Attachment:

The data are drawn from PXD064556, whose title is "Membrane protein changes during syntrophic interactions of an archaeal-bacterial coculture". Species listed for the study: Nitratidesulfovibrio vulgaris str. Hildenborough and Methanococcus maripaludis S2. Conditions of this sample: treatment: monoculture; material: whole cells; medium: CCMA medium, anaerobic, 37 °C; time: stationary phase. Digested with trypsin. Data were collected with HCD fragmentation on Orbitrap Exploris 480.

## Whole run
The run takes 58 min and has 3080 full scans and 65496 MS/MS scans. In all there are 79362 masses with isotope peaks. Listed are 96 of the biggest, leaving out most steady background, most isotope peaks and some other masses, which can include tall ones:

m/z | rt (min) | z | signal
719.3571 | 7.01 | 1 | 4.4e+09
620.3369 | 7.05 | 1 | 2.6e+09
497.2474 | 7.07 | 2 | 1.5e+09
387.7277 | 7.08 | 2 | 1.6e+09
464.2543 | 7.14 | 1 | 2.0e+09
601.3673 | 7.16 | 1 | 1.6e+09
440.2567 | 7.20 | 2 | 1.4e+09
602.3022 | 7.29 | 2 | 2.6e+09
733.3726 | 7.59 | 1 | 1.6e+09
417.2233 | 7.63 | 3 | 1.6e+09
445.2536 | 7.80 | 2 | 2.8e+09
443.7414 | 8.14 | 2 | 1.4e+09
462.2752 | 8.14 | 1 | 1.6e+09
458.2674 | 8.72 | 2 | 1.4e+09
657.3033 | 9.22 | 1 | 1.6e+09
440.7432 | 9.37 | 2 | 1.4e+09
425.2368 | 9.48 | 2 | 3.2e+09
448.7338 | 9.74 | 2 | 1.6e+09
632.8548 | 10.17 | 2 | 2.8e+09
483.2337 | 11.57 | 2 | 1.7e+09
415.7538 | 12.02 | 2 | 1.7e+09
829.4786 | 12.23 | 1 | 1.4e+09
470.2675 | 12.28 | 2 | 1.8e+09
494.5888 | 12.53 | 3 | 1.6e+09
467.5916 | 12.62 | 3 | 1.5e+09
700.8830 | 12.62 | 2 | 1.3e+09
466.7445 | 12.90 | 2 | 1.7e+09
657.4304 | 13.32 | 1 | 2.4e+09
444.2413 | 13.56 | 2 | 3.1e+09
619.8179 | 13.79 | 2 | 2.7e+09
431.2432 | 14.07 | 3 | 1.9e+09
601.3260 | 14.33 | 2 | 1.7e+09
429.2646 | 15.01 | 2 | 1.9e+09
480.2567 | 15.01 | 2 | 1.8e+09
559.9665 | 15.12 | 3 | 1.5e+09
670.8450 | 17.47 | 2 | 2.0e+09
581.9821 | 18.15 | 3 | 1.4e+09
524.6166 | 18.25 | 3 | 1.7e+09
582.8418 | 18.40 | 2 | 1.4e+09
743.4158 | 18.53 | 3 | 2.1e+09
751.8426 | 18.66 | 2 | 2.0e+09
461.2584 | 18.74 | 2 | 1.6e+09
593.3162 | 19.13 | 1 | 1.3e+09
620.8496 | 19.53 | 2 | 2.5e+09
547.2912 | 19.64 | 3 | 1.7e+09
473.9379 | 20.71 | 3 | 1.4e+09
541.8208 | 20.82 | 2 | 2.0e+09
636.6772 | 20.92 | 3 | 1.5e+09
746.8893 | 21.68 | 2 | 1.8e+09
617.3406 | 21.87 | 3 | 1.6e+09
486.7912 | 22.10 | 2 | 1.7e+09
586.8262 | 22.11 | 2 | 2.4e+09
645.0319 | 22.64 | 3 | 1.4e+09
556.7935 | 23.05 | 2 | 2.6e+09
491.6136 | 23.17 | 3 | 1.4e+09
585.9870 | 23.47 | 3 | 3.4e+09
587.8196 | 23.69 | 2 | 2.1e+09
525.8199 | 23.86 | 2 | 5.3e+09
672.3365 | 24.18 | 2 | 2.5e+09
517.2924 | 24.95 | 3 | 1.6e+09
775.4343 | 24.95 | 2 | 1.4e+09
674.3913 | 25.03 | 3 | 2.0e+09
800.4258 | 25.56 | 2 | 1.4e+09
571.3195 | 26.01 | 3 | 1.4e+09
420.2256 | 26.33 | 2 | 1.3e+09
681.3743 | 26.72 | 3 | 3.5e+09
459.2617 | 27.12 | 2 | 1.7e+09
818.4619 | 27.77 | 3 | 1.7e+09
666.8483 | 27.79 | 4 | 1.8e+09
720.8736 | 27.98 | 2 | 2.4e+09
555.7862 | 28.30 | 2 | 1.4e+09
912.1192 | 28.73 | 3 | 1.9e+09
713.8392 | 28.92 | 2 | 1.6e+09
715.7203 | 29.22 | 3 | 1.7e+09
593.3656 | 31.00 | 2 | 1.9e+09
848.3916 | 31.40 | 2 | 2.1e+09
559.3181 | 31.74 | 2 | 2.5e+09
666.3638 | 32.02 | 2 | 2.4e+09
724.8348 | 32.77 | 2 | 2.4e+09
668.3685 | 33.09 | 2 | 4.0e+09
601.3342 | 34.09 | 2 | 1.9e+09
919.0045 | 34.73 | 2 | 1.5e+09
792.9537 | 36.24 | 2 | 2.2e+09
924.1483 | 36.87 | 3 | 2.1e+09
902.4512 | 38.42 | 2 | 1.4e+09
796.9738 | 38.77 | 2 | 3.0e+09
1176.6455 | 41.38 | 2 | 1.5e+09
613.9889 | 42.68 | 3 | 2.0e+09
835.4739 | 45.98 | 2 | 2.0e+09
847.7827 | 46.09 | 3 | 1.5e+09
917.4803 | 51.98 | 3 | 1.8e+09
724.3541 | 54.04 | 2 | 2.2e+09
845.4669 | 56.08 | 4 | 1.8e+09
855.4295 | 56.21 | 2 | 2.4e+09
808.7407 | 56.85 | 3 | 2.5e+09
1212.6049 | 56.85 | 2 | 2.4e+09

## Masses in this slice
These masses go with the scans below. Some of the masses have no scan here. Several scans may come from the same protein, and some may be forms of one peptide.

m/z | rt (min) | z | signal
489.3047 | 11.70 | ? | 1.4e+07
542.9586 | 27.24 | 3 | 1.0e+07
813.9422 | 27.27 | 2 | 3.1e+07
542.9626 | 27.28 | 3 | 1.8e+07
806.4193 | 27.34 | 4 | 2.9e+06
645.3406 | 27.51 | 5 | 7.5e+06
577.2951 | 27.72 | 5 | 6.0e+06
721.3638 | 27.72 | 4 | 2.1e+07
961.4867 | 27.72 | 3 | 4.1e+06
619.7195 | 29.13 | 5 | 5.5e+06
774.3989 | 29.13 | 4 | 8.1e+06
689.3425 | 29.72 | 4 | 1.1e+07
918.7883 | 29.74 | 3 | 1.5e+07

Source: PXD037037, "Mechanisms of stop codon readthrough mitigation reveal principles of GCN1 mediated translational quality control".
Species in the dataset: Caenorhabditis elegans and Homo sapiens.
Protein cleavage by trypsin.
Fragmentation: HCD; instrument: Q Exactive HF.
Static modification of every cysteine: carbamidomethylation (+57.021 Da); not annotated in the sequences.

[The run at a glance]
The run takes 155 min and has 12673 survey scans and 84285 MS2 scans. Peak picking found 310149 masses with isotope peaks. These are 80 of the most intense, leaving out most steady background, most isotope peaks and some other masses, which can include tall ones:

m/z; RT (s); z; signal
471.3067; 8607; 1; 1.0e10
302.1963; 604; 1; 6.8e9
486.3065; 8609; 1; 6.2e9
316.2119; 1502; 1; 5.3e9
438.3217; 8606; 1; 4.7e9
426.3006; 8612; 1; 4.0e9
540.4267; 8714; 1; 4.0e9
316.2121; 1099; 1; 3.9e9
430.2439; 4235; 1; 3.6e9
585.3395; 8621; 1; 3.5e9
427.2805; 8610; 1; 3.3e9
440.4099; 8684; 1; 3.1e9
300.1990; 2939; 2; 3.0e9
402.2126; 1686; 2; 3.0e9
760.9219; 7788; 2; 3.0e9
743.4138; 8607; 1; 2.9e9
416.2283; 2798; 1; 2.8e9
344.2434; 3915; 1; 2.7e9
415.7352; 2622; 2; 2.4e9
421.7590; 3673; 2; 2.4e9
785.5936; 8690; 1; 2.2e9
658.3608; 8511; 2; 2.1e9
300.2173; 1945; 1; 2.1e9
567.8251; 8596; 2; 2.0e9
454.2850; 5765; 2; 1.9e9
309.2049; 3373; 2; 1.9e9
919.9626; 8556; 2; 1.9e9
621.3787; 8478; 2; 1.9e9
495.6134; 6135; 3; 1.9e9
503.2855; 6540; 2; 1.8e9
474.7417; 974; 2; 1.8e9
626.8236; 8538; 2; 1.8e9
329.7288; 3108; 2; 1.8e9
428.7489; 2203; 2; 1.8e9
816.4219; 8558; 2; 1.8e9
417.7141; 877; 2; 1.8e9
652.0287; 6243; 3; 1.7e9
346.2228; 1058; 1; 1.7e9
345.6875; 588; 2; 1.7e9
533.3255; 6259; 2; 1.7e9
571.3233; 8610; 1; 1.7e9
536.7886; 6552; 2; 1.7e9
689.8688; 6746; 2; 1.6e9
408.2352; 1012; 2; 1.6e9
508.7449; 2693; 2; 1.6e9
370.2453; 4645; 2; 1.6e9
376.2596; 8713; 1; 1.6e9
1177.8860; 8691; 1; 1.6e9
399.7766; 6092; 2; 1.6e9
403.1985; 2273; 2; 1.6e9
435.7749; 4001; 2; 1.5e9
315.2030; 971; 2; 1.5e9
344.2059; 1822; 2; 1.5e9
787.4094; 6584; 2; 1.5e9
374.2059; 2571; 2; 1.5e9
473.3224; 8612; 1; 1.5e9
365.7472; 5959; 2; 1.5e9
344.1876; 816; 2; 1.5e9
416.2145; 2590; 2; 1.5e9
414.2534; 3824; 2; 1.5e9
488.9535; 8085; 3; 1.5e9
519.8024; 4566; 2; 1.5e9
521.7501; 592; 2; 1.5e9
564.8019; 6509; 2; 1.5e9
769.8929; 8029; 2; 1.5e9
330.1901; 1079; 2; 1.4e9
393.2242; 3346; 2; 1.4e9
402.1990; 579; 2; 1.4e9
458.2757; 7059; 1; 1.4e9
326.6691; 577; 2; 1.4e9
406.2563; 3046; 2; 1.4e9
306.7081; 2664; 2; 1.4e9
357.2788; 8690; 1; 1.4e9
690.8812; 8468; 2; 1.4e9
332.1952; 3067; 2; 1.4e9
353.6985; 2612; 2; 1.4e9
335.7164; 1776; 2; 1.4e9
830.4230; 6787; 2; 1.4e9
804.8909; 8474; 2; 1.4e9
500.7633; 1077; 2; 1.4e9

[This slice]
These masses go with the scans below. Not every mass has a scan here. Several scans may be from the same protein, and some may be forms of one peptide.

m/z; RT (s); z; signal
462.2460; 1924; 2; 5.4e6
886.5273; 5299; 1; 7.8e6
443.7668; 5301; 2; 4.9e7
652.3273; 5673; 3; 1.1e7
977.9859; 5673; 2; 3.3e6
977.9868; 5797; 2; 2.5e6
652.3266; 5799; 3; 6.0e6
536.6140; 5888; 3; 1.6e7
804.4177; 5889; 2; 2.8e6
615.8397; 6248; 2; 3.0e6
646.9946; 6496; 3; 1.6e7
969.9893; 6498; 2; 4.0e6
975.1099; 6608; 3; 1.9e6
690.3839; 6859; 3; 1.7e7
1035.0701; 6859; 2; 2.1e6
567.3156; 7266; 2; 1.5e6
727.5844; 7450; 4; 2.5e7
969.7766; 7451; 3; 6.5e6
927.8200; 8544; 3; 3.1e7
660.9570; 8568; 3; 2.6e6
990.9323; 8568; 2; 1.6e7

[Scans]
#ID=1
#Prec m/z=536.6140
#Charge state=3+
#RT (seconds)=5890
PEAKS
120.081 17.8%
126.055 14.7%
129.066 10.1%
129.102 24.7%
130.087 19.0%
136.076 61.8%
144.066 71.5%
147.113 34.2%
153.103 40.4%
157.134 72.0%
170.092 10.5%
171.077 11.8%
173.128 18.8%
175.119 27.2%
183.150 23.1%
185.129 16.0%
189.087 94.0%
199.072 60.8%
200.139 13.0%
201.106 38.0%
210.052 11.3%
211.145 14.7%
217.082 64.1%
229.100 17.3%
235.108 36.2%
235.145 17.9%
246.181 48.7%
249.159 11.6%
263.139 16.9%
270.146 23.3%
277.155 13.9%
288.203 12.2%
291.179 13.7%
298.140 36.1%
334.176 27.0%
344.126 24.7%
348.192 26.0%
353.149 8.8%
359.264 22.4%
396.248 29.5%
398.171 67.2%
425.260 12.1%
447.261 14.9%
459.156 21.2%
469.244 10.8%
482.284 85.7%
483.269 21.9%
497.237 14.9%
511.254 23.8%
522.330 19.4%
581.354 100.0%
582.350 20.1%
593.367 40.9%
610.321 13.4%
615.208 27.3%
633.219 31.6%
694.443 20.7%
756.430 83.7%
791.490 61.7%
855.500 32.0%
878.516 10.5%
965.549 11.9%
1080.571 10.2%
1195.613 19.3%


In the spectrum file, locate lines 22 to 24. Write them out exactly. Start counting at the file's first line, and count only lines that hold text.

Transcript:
448.7338 | 9.74 | 2 | 1.6e+09
632.8548 | 10.17 | 2 | 2.8e+09
483.2337 | 11.57 | 2 | 1.7e+09